At the same time, Bao’s visuals speak more broadly to the Chinese diaspora in North America and to influences beyond that. Production included many research trips to San Francisco and Oakland’s Chinatowns, and Chinese-American production designer Rona Liu was crucial to the film for Shi because she “understood the details of a Chinese immigrant household.”[9] This enabled their research to be personal and organic: Shi “raided [her] mom’s closet,” and she and Liu “went back to [their] parents’ houses and took tons of pictures, of the living room, the kitchen, all the little tchotchkes on [their] parents’ televisions, shelves.”[10]Shi’s own influences exceed the Chinese-Canadian axis as well: she “wanted to do a modern fairy tale, like [the American] ‘The Little Gingerbread Man,’ but a Chinese version.”[11]She is influenced by Isao Takahata’s work, especially My Neighbours the Yamadas (1999), and she provided the artists with Japanese animation references to help them develop Dumpling’s “organic, squishy, and round” look pivotal to his kawaii appeal.[12] Finally, the use of language both globalizes and localizes. Bao contains no dialogue so that, as Shi says, it can be “as universally understood as possible. By removing language as a barrier, everyone around the world can experience the short in the same way.”[13] However, it develops its theme of the generation gap through written language: while Mom shops at a bilingual bakery and a Chinese-only greengrocer, Dumpling writes “keep out” in English on his bedroom door and has English-language soccer paraphernalia and a hip hop poster in his room. This construction of language is plausibly Canadian but also potentially American, Australian, etc. The appeal of the film is correspondingly broad. Although Petrana Radulovic notes ruefully that many people, “mostly white Americans,” were confused by the film,[14] Shi states that both Asian and non-Asian audiences reported relating to the family dynamics.[15]These multinational effects do not diminish the fact that this film is fundamentally rooted in the Chinese community of Toronto, but they speak to its balance of cultural specificity and generality.

This cultural balancing act is most strikingly but somewhat contradictorily exhibited in the musical score. The composer, Toby Chu, is a Chinese-American who cites classical music, jazz, and world music as his key influences,[16]but he researched Chinese instruments for the soundtrack of Bao.[17]The music is a work of cultural fusion, with a blend of Western orchestral and Chinese instruments (the yangqin and dizi in addition to the guzheng, pipa, and erhu), a Chinese pentatonic scale in the melody, and a Western, eight-note scale providing the harmony. Shi’s logic for this is sound: “I told [Chu] that I wanted to incorporate Eastern and Western instruments into the score. I really wanted it to be a blend, just like how the story is a Chinese immigrant story that takes place in Toronto.”[18]However, key moments in the score construct the European orchestral instruments as the naturalized, unmediated bearers of emotion, which alienates the audience from the Chinese instruments. Leading up to the film’s most intense narrative event of literal consumption, Dumpling prepares to leave the house but Mom kicks his fiancée out and slams the door, trapping him in. The Chinese instruments fall away entirely for the first time in the film, and the musical theme is rendered by piano and Western string instruments alone. Chu states that this absence of Chinese instruments “draws attention to this moment between Mom and Dumpling” as a very “honest”point that represents “her love for him and not wanting him to leave.”[19]This use of Western sound elements to represent maternal love may suggest that mother-son love is indeed transnational and not specifically Chinese – or it may represent Pixar’s Western priorities and lack of faith that Chinese instruments could speak deeply enough to a transnational audience or an audience presumed to be predominantly white.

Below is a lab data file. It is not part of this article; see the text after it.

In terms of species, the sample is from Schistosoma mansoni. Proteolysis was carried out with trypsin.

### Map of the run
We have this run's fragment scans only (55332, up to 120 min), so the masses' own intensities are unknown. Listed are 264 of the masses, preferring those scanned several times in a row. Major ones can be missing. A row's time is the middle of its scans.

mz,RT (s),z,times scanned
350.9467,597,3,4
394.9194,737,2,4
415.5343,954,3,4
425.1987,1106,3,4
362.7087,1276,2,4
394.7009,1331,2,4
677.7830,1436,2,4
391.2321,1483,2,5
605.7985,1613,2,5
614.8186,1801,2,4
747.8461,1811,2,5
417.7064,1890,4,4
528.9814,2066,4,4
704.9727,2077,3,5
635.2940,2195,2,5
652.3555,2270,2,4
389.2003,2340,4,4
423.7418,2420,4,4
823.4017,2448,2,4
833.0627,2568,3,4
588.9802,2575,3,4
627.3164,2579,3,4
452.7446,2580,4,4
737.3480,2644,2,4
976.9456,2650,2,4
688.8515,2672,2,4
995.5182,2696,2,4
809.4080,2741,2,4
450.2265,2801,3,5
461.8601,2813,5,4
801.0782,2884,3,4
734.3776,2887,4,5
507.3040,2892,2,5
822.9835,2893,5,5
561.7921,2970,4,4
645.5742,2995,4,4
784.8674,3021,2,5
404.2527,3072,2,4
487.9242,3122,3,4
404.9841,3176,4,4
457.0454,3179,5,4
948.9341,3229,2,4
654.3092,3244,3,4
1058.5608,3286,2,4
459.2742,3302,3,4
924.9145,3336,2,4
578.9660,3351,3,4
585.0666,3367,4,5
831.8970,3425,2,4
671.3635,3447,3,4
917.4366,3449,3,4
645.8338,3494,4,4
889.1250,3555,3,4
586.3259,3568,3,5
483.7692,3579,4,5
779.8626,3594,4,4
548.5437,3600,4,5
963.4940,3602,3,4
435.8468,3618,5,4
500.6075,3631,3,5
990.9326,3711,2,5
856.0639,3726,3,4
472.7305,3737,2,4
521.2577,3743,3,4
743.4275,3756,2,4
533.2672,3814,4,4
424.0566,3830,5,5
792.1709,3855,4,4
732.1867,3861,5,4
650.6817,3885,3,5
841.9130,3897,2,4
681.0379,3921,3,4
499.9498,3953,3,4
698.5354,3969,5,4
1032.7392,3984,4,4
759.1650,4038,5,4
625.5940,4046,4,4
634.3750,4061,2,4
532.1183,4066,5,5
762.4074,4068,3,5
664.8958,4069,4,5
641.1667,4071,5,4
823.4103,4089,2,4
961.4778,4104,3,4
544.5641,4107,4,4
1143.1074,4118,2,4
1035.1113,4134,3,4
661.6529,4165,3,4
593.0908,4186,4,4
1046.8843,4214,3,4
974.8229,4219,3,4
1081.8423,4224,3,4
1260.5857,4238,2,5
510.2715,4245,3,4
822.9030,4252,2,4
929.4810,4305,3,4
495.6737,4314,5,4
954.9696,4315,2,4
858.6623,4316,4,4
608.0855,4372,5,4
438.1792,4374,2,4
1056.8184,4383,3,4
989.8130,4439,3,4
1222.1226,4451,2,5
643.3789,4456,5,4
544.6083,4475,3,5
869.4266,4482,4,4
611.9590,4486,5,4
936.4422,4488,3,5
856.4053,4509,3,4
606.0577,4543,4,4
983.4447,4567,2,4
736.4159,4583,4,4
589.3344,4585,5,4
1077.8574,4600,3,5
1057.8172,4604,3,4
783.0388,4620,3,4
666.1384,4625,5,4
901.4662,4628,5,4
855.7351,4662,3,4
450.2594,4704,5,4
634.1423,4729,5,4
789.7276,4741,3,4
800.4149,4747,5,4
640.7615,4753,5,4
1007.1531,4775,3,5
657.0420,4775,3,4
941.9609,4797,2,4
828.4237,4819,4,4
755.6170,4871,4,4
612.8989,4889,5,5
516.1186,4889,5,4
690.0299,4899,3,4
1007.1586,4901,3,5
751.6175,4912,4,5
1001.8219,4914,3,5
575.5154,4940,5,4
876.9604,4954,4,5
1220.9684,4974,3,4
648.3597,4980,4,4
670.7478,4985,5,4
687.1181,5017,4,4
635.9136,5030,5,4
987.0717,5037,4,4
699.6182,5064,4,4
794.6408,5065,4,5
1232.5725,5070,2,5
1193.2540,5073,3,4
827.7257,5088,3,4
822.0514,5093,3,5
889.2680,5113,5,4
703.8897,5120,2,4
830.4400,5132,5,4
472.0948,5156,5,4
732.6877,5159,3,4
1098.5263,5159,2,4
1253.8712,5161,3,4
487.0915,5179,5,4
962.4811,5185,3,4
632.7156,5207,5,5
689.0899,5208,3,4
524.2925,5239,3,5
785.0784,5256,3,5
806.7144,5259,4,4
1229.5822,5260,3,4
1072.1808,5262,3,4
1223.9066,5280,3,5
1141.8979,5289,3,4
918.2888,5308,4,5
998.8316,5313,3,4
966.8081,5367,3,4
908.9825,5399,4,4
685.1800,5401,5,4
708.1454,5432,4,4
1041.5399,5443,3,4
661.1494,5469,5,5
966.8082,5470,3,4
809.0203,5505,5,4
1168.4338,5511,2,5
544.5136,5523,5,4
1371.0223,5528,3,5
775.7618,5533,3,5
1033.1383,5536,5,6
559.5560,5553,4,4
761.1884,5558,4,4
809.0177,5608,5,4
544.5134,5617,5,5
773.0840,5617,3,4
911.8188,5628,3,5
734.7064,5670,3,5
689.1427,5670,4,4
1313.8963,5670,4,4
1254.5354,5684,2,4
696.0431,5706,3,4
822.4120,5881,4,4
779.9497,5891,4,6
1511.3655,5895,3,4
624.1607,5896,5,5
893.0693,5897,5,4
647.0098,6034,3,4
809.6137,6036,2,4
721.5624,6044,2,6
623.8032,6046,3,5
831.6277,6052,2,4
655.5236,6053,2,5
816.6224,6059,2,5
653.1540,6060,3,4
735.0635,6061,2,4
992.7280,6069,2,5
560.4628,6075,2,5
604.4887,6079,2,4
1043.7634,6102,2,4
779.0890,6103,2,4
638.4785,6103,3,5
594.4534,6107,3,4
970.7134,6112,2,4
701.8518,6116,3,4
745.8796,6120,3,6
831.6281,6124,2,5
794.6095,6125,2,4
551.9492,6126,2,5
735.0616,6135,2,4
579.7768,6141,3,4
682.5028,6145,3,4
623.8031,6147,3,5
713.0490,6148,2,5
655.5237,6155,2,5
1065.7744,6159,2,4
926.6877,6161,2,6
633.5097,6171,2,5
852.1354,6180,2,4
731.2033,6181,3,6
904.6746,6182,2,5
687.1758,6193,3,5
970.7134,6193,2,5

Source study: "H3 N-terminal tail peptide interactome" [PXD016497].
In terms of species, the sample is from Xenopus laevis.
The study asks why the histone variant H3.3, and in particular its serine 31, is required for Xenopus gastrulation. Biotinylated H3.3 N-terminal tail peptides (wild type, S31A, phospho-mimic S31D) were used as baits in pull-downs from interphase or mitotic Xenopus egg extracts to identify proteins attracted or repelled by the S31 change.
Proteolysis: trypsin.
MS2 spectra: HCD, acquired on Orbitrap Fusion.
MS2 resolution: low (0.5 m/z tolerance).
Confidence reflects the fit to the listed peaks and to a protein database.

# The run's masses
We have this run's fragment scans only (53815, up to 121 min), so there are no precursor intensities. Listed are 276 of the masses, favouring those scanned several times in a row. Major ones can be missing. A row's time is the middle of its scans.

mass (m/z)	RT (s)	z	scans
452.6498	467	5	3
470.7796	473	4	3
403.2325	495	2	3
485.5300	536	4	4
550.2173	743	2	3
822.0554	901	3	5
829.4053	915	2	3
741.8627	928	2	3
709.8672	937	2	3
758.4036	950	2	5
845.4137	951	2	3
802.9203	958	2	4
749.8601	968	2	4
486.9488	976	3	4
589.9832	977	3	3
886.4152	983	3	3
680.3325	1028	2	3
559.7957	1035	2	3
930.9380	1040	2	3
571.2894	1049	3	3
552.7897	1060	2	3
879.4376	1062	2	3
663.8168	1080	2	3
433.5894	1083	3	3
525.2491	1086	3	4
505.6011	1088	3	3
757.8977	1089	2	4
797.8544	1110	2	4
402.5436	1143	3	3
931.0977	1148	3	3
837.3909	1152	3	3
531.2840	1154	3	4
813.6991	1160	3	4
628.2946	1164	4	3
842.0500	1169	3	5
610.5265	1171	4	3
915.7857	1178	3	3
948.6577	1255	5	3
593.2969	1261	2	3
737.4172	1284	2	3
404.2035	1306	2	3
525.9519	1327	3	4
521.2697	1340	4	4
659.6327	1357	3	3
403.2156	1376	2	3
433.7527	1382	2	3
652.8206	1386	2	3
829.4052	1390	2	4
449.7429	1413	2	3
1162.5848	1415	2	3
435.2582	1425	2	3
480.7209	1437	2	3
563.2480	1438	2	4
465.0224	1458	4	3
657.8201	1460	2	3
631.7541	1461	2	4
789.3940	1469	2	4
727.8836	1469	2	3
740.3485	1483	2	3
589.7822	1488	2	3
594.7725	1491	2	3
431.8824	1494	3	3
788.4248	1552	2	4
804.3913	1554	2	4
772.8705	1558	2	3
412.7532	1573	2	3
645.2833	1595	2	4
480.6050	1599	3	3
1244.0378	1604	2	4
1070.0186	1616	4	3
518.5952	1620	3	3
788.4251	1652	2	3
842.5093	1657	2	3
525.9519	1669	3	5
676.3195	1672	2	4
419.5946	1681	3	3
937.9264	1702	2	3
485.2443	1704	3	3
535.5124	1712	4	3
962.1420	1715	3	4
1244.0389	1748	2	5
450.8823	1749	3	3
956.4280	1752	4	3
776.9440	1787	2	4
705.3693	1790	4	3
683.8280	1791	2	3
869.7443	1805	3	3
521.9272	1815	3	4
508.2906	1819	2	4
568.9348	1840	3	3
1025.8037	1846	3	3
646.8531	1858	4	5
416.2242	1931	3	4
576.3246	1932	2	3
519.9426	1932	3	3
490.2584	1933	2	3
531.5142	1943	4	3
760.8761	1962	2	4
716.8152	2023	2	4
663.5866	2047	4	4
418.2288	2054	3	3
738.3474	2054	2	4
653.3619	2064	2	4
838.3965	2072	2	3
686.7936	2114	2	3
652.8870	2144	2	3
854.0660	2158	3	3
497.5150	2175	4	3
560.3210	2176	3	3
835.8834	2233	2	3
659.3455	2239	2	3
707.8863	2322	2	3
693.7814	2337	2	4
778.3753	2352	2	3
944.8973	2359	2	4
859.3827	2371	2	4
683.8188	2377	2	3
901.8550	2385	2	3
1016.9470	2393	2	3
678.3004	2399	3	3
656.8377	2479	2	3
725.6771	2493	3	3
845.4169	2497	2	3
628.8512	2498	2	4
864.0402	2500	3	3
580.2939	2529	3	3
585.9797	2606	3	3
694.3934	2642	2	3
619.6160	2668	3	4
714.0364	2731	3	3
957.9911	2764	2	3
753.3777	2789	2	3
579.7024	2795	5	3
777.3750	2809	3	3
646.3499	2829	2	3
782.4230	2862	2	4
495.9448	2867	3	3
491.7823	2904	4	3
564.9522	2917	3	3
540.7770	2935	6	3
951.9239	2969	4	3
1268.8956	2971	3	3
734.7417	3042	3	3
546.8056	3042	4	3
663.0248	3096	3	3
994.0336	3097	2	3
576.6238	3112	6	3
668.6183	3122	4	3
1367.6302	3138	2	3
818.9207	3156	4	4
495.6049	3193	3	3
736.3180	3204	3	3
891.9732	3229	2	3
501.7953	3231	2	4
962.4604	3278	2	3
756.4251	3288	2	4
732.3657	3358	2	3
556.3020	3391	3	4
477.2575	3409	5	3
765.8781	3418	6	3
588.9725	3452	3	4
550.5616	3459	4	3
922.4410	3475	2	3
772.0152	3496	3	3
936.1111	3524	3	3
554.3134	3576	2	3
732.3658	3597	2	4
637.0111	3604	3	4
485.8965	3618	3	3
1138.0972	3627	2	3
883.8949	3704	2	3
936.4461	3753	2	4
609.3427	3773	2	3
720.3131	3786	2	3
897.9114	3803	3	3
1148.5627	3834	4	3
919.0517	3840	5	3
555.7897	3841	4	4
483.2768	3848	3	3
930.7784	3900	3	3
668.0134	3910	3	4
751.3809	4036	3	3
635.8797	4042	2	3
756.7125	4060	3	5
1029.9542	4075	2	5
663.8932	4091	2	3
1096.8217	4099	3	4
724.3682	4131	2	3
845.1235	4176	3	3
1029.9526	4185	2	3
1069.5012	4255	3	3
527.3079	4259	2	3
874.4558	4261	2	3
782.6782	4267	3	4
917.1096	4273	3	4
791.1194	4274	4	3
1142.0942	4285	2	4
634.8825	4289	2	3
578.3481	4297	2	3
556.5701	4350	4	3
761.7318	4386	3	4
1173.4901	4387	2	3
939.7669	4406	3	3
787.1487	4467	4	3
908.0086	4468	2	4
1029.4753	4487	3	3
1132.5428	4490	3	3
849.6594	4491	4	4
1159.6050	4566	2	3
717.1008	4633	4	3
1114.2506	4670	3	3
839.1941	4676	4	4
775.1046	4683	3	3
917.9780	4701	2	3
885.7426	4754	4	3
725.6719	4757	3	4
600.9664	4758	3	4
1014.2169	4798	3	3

As the moment of consumption approaches, Chinese instruments return, and Chu explains that the soaring prominence of the erhu at the plot twist is meant to mitigate the darkness of the act.[20]There is no music again until the human son enters Mom’s room, at which point piano and Western strings recur. Chu says that the Western instruments here reflect the son’s attempts to separate himself from his inherited culture: “you have a lot of immigrant children who try to […] leave their culture behind, they’re kind of trying to find independence from their family.”[21]However, they play over a shot-reverse shot exchange between the two rather than a shot of the son alone, so here Western instruments are used to underline the film’s second most intense emotional beat. As mother and son reconcile and as the family cooks together, the Western and Chinese instruments blend through the end credits.The concept of the East-West music makes sense and is generally well-balanced, but there are these moments of lack of faith in the Chinese instruments that strike a slightly false, Eurocentric note. The music thus plays out – whether deliberately or not – the challenge of blending two cultures in a way that will give equal weight and credibility to each, a challenge that the characters themselves face.